The Wild Muffin

    There’s a very small cinderblock building near my house that is cursed. Commercially cursed, that is. A growing number of occupants have come and gone in the last ten years: barbecue joint, tax preparer, lunch caterer, shoe repair…the list goes on--all doomed to failure, victims of the apparent curse.
    The latest tenant, perhaps unaware of the location’s dismal history, perhaps scornful of the notion that real estate can fall prey to Beelzebub’s machinations, perhaps mindful of past flameouts yet intrepid in spite of them, has opened a shop known as The Wild Muffin.
    I’ve been wanting to try the place for a few weeks now. I’m all for supporting the little guy wanting to cop a few REMs of the American Dream, plus I’m generally on board with a good muffin, be it wild or tame. The thing that sealed the deal, however, was the neon sign in the window glowing “Gluten Free”. My wife gets severe heebie-jeebies from even a nodding acquaintance with gluten, so today I decided, before the curse claimed its latest victim, to check out the goods.
    I’d stopped to fill the gas tank at the Exxon station next door and figured I had just enough time to cross forty feet of blacktop, score a couple of wild ones, and get back just as the automatic shutoff valve on the pump was kicking in. Upon entering, I was greeted by a friendly, attractive, thirtyish woman of some indeterminate swarthy extraction, perhaps Lebanese, perhaps not. She struck me as the owner. I was waited on by the only other person in the place, an older woman with a thick accent—perhaps Lebanese, perhaps not. The fictional story in my mind pegs her as Aunt Babushka, recently transplanted from the old country and eager to work in America hawking muffins.
    The entire menu fits on an 8” x 12” chalkboard propped on the counter. Muffins…$3 Cookies…$2.50. All the edibles were individually saran-wrapped so I picked one of each for Aunt Babushka to ring up for me. She holds up the muffin, turns to owner/niece and asks, “Is this a muffin?” “Yes”, niece says. Then comes the follow-up question: “How much is it?”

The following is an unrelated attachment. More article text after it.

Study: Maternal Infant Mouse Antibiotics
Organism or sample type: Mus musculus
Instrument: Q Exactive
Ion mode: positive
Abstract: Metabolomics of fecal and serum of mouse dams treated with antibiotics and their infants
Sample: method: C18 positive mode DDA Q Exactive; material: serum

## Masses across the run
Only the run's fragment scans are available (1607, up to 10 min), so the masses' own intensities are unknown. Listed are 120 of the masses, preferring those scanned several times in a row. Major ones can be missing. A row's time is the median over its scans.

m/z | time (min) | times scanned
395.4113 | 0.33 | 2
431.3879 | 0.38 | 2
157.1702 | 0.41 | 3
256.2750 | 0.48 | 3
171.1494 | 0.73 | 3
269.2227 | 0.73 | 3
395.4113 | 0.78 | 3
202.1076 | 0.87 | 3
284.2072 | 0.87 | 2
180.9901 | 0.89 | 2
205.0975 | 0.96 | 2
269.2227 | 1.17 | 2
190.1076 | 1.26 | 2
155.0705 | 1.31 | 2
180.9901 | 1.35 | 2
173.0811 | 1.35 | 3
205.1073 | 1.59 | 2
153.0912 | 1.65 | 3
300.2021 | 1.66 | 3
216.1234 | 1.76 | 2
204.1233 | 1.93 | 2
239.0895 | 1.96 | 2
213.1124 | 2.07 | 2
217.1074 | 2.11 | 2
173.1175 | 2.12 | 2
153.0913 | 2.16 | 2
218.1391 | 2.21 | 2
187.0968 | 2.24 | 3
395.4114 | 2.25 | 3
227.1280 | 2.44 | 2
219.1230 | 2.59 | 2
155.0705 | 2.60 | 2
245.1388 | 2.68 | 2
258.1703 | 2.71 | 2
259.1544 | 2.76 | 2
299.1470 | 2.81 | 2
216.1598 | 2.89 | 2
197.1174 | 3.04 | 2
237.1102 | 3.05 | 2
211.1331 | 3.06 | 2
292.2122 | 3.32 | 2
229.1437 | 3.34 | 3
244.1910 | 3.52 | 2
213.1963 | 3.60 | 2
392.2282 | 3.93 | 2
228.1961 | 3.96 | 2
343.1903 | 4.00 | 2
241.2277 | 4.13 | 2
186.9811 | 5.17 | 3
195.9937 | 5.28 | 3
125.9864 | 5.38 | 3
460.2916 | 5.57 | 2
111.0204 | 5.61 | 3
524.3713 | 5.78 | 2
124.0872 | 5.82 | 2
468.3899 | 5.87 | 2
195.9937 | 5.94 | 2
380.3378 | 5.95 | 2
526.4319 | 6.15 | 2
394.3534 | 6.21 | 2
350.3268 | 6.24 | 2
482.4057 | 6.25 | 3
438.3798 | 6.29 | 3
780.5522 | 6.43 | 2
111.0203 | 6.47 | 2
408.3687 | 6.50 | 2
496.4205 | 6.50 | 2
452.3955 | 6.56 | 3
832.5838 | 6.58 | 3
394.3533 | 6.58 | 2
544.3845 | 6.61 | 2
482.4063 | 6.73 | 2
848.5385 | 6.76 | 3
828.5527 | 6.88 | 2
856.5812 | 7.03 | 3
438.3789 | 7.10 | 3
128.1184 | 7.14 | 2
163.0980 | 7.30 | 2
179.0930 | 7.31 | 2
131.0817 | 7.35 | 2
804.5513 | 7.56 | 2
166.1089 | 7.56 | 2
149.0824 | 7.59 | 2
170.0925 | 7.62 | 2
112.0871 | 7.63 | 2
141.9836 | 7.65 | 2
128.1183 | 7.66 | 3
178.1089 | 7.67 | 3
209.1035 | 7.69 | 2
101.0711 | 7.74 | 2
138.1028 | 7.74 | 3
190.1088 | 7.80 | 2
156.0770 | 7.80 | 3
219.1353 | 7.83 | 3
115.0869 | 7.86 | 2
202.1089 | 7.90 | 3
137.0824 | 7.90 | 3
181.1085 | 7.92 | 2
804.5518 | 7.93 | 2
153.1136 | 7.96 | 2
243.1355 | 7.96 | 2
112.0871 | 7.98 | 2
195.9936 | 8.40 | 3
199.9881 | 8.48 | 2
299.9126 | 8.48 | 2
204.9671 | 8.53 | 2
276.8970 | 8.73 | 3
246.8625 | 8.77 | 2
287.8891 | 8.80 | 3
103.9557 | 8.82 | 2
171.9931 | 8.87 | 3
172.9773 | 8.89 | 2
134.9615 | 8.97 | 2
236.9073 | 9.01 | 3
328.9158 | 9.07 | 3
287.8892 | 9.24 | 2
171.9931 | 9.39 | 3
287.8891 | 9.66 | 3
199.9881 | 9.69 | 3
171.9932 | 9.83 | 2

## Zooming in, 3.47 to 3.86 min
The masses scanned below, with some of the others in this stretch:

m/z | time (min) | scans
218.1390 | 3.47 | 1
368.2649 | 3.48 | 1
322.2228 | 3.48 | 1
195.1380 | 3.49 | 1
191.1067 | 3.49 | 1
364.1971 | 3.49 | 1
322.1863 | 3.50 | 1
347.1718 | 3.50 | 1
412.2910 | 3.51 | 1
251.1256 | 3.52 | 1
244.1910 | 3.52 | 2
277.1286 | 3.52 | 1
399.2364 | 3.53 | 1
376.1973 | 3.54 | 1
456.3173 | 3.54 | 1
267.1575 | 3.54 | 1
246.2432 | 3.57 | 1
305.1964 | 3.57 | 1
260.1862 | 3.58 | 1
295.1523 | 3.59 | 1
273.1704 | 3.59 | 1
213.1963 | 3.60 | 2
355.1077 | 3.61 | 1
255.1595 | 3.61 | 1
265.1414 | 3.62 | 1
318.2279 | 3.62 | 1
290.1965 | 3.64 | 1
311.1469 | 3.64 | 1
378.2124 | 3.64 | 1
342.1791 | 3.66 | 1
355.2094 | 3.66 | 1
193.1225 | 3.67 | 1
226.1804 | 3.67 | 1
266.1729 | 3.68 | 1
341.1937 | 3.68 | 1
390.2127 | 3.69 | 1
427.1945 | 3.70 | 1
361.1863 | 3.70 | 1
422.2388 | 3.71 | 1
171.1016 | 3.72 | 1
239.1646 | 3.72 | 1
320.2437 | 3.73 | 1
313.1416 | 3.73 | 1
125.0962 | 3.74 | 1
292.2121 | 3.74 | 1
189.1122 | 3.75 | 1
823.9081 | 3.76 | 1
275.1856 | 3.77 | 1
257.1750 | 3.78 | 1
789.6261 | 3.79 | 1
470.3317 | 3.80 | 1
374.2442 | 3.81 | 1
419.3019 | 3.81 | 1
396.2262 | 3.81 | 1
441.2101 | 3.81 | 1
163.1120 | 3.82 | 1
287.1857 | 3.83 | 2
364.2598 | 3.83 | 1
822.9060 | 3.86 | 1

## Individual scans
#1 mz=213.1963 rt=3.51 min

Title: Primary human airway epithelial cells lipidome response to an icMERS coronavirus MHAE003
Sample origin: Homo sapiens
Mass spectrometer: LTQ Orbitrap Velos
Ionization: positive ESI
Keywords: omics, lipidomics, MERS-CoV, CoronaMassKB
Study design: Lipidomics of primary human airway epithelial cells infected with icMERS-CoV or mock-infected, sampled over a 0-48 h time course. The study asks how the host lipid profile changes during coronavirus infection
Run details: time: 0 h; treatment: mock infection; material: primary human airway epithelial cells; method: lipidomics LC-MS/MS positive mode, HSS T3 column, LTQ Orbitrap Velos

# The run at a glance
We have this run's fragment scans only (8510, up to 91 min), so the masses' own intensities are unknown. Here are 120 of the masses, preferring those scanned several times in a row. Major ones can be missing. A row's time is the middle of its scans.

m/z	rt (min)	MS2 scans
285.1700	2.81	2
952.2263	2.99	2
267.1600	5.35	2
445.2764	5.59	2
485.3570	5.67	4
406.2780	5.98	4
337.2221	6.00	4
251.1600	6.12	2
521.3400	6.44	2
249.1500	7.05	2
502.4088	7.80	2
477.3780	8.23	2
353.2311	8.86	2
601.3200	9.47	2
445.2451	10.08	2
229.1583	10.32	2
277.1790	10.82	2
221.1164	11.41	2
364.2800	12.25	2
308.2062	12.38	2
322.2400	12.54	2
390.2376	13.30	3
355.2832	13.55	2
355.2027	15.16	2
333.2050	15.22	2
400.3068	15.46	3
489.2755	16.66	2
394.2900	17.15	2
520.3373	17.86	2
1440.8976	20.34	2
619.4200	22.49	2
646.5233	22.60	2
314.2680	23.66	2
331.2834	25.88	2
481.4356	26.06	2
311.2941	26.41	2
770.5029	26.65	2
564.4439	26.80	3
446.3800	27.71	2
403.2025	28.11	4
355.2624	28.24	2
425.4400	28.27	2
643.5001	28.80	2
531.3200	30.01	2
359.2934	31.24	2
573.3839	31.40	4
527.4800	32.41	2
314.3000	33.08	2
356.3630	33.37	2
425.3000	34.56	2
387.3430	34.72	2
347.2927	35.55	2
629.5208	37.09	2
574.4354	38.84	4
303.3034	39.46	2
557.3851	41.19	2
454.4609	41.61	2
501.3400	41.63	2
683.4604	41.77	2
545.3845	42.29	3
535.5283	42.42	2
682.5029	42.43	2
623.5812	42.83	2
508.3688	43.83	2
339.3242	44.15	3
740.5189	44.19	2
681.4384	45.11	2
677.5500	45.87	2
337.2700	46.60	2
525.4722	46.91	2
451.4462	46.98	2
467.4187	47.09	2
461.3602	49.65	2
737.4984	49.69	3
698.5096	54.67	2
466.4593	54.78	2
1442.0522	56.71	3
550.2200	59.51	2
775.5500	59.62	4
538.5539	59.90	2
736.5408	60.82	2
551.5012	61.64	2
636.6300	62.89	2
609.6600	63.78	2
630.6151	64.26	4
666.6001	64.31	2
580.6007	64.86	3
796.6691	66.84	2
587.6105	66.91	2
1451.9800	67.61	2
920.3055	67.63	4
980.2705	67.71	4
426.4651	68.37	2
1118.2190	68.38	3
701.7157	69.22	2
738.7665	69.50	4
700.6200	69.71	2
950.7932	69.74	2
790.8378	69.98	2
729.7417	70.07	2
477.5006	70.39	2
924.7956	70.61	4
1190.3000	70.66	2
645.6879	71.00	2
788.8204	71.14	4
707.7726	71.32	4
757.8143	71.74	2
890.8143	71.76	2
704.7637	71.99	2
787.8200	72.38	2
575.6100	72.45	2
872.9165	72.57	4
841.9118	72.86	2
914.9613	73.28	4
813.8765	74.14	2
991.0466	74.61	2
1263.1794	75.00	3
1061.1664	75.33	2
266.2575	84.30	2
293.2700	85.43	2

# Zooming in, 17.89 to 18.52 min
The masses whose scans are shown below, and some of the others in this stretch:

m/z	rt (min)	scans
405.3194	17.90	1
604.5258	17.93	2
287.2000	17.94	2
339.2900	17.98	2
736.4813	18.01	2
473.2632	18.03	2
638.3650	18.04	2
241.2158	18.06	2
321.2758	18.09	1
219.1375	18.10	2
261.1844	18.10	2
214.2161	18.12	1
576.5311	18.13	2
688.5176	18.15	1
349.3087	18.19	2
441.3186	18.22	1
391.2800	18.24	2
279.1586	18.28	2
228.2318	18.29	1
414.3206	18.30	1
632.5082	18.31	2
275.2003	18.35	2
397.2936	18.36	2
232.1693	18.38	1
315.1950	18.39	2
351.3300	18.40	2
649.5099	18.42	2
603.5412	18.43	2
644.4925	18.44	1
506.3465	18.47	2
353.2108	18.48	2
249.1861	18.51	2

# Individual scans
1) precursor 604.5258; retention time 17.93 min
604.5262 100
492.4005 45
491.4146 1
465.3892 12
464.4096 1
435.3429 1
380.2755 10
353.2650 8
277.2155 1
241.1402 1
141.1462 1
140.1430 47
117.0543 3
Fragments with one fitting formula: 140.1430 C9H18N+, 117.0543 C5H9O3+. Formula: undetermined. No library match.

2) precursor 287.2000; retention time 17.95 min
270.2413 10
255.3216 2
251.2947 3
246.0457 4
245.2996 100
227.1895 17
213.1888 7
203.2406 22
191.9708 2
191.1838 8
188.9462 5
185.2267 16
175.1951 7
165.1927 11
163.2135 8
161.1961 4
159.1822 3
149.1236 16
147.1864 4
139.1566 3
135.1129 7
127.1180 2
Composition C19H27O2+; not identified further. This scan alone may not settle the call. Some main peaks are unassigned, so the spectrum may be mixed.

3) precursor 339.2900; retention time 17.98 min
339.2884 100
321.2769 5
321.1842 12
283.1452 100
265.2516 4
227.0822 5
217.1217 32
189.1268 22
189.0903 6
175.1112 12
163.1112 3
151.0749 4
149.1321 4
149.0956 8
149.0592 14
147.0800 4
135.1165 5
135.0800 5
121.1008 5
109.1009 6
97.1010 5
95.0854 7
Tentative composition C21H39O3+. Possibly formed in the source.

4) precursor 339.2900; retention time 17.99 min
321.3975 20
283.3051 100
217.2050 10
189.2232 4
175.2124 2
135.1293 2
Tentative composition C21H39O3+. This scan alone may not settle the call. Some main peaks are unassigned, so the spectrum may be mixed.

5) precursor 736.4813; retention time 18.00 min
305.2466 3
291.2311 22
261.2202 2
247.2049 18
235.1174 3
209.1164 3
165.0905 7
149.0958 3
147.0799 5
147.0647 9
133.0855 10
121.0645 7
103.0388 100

Any hope that The Wild Muffin will be the enterprise that finally makes a go of it and breaks the curse starts to wane. As I’m paying my $5.50, the nice owner-lady invites me to come back and enjoy the table and chairs that she usually puts out in front of the place for her patrons. I picture sitting in triple-digit weather on the baking blacktop uncluttered by nary a shrub, undistracted by wi-fi access, smelling the noxious fumes from the too-close gas station. Six or seven smart-assed responses suggest themselves, but I eschew them, smile, and say “Okay” in a possibly believable tone.
    A short walk back to my refueled car, then home to collect the brownie points (in this case: muffin points) from my wife for bringing her bakery treats. She’s mildly impressed, but rather than unceremoniously tearing into the goodies forthwith, like I and most guys would, she pores over the small print on the label searching for its gluten-free bona fides.
    “This is not gluten-free”, she proclaims. Not a crumb of my offering will be passing her lips any time soon. At that point I unceremoniously tear into the goodies, like most guys would, only to discover that they’re hard, dry, & tasteless…puck-like.
    I give The Wild Muffin six months, tops.